Barrett echoed similar sentiments on the problems facing his office. “A lawyer can probably only handle 40, maybe 50 case at any one time,” he explained. “Our lawyers have three times that amount, and people are taking pleas because they're sitting in local jail waiting for their lawyer to get to them.” With so little time spent on each of their many clients, lawyers are often unable to conduct interviews, review evidence, or pursue avenues of investigation that could be crucial to their defense.
Under the Sixth Amendment, everyone who enters the American criminal-justice system has the right to adequate legal counsel. Two landmark decisions by the Warren Court in the 1960s gave force to that promise. First, the justices unanimously ruled in Gideon v. Wainwright that states must provide a lawyer if a defendant cannot afford one, effectively mandating the creation of modern public-defender systems. Four years later, in In re Gault, the Court held that juvenile defendants are entitled to the same due-process rights as adults, thereby imposing the same requirement on the juvenile-justice system.
But more than a half-century after the Warren Court’s revolution in criminal justice, the plaintiffs’ stories offer a window into how Missouri’s system falls short of that promise. A public defender told Shondel Church, one of the plaintiffs, he’d have to wait six months in jail before his lawyer could help him beat his felony theft charge. Church pled guilty to misdemeanor theft after three months instead. Brian Richman’s lawyer waived Richman’s right to appear before a judge with counsel for some hearings in a felony drug-charge case without consulting Richman first.
One of the most startling cases cited in the lawsuit is that of Randall Lee Dalton, who was charged with felony possession of a controlled substance after police raided the nursing home where he lived in January. Officers found a single pill of Lorazepam and arrested him for it, then discovered he had an outstanding warrant for writing a bad check and had failed to register as a sex offender in his county. (He was given a suspended sentence for misdemeanor sexual contact in 1994, according to the lawsuit.)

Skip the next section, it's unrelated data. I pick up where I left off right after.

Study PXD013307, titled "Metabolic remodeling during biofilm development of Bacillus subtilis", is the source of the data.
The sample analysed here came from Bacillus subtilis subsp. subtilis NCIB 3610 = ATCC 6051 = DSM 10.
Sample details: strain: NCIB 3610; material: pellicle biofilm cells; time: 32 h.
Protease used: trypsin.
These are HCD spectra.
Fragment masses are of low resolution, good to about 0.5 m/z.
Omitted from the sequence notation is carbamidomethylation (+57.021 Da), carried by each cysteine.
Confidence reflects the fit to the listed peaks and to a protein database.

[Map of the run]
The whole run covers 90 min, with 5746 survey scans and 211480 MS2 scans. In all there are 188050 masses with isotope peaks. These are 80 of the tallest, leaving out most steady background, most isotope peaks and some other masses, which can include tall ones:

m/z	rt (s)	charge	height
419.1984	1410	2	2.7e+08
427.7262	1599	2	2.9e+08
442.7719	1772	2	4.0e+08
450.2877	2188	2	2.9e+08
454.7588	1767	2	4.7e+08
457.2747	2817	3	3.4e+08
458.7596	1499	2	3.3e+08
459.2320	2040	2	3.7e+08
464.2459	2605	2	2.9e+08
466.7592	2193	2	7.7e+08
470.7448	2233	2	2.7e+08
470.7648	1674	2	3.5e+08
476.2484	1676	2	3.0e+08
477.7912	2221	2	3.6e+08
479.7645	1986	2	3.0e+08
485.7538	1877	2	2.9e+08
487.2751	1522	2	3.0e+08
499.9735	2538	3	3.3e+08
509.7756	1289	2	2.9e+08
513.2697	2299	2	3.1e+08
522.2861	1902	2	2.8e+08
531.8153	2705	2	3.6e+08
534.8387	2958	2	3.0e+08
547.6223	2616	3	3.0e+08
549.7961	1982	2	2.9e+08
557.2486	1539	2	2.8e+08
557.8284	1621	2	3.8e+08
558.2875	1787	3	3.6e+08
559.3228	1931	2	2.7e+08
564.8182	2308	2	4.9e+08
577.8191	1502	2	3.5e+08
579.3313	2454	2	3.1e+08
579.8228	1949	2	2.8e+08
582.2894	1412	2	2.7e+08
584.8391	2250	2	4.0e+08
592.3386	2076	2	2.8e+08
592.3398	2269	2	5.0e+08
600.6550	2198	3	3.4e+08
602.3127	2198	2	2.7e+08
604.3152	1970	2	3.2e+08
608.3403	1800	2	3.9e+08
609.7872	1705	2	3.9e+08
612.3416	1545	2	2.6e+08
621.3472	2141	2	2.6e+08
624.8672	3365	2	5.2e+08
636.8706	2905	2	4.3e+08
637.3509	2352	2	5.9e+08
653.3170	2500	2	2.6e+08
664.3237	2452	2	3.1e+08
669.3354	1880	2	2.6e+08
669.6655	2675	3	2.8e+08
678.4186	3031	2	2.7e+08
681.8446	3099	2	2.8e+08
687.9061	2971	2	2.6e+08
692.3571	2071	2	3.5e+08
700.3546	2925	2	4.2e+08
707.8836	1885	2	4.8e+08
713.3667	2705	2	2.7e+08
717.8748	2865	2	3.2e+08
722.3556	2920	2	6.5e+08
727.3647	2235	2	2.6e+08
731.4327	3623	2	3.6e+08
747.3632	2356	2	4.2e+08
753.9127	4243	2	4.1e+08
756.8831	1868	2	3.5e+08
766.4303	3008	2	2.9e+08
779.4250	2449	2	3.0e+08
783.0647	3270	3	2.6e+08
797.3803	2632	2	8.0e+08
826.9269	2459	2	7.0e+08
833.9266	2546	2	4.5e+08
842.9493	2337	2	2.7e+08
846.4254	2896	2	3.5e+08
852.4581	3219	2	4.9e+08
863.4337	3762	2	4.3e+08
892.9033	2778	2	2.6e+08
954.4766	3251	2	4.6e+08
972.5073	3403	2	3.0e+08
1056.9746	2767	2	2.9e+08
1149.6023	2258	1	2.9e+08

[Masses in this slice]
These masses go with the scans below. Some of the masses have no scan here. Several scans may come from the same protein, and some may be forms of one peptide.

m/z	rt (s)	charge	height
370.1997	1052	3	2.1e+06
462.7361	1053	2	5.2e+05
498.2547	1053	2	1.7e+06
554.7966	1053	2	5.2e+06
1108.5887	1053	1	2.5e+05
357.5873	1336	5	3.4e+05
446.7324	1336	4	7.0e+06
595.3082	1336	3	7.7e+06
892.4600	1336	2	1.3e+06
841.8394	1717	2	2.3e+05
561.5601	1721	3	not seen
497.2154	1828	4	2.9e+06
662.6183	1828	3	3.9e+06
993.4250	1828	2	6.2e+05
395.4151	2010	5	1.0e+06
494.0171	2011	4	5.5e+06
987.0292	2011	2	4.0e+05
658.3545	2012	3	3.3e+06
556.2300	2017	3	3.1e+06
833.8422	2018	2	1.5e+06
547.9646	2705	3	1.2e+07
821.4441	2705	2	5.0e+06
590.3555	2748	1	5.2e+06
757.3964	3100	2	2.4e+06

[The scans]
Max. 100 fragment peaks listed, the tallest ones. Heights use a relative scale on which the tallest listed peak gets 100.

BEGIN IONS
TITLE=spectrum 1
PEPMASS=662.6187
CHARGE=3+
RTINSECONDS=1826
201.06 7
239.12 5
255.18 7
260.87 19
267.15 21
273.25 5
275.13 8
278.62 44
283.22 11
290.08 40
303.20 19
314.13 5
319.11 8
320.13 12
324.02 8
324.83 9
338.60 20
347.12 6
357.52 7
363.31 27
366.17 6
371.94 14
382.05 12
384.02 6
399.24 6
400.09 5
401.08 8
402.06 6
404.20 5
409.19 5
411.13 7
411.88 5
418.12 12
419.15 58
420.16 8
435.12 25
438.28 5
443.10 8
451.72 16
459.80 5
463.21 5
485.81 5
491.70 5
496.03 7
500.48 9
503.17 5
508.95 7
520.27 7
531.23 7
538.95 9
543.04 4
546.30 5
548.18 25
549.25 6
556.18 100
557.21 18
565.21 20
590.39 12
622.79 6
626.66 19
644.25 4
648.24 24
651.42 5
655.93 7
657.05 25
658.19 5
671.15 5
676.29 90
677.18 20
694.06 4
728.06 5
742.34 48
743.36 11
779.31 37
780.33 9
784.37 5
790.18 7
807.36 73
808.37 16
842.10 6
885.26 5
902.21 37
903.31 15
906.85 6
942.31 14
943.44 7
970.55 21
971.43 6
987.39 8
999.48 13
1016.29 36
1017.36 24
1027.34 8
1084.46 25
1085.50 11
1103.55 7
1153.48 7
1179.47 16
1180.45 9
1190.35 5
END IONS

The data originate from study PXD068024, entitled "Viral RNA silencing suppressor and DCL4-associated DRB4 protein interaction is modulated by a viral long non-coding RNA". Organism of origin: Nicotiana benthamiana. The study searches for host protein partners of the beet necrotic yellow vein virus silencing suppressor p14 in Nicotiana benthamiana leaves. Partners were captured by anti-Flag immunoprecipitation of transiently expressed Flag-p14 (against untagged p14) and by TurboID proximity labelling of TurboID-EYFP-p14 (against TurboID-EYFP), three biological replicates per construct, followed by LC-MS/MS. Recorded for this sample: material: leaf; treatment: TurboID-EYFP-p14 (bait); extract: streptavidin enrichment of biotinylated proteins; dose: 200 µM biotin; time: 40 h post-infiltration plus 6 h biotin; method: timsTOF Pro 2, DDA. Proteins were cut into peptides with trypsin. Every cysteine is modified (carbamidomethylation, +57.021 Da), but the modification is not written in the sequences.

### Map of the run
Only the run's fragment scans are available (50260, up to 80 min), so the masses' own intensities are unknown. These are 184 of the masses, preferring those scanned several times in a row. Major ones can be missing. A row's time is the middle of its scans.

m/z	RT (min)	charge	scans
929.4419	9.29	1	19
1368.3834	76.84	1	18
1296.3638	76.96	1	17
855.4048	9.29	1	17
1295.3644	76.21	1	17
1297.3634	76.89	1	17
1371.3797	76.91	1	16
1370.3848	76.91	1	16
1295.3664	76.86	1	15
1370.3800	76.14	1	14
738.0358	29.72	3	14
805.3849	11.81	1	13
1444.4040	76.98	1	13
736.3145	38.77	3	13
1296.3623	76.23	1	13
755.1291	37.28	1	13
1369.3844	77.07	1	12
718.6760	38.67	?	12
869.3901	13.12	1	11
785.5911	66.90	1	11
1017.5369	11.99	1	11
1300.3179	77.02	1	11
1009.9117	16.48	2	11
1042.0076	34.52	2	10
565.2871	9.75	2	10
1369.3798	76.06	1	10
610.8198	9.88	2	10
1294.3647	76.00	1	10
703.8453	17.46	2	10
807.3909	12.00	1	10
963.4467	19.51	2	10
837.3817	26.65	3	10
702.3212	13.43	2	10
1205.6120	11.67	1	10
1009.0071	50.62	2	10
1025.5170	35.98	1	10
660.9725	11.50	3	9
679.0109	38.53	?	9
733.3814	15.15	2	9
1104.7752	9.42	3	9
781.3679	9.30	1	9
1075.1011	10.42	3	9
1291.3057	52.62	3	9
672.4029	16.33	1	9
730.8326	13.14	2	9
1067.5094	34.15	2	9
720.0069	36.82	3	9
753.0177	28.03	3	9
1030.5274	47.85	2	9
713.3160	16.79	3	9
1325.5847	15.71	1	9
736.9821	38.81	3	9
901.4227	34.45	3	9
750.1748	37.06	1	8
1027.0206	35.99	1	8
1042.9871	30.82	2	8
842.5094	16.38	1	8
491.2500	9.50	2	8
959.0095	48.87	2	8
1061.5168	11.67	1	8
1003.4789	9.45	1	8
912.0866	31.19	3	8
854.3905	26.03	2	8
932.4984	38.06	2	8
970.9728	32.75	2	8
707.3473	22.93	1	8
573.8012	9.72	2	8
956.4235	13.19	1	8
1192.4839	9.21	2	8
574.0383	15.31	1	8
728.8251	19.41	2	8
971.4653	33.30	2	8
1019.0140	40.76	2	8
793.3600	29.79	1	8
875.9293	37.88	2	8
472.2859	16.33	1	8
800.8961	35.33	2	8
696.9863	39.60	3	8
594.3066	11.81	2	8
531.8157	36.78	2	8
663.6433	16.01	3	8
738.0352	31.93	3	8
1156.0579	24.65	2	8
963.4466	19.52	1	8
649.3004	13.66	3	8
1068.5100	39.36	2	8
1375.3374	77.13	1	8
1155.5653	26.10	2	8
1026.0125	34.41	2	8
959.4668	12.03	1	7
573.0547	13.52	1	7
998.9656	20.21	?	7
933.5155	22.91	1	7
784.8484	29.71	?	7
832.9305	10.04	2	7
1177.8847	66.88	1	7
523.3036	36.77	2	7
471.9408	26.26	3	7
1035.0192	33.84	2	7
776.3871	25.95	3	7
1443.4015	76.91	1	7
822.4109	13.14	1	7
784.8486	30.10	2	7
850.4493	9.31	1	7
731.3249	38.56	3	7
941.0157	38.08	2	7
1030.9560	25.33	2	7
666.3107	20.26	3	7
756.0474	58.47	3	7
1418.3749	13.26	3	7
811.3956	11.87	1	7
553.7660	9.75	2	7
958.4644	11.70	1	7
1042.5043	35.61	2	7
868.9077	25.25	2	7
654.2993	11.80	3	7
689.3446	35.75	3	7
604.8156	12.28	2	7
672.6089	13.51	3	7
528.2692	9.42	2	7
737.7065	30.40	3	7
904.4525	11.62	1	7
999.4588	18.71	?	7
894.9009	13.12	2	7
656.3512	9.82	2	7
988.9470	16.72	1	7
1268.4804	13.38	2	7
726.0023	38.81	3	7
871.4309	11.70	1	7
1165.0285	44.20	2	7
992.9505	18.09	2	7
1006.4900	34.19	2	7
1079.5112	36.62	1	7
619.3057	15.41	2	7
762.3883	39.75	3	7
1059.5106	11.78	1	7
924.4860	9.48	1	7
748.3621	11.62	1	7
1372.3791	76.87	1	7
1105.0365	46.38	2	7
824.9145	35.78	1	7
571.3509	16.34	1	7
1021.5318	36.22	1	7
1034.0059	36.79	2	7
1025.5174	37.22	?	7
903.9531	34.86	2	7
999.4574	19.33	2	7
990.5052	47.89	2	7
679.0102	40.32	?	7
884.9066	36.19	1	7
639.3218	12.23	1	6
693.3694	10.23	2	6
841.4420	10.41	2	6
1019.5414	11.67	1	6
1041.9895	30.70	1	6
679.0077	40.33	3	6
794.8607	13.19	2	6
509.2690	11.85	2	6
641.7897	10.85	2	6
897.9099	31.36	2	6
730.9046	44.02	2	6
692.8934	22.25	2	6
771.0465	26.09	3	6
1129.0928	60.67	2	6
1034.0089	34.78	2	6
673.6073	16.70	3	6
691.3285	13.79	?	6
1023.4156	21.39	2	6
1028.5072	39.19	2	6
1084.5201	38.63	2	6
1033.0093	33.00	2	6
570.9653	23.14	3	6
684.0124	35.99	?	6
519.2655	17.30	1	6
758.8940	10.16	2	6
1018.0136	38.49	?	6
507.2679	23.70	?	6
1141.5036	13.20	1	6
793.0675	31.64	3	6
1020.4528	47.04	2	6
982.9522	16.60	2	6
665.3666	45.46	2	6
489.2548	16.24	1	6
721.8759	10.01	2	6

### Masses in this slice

Dalton, who is described as physically disabled and mentally impaired, was then held on a $30,000 bond without seeing either a judge or his public defender, according to the lawsuit. He also did not have access to medication, nor did he meet his assigned public defender until he was brought into a courtroom for a bond hearing this month. He remains in jail while proceedings unfold as of the complaint’s filing.
The plaintiffs’ fleeting interactions with their own lawyers aren’t isolated incidents, according to the ACLU. “Public defenders [in Missouri] average just 8.7 hours on the most serious non-homicide felonies, amounting to less than 20 percent of the minimum time recommended by the American Bar Association,” the lawsuit said. “Overall, they are forced to devote fewer than the minimum hours recommended by the ABA in more than 97 percent of their cases.”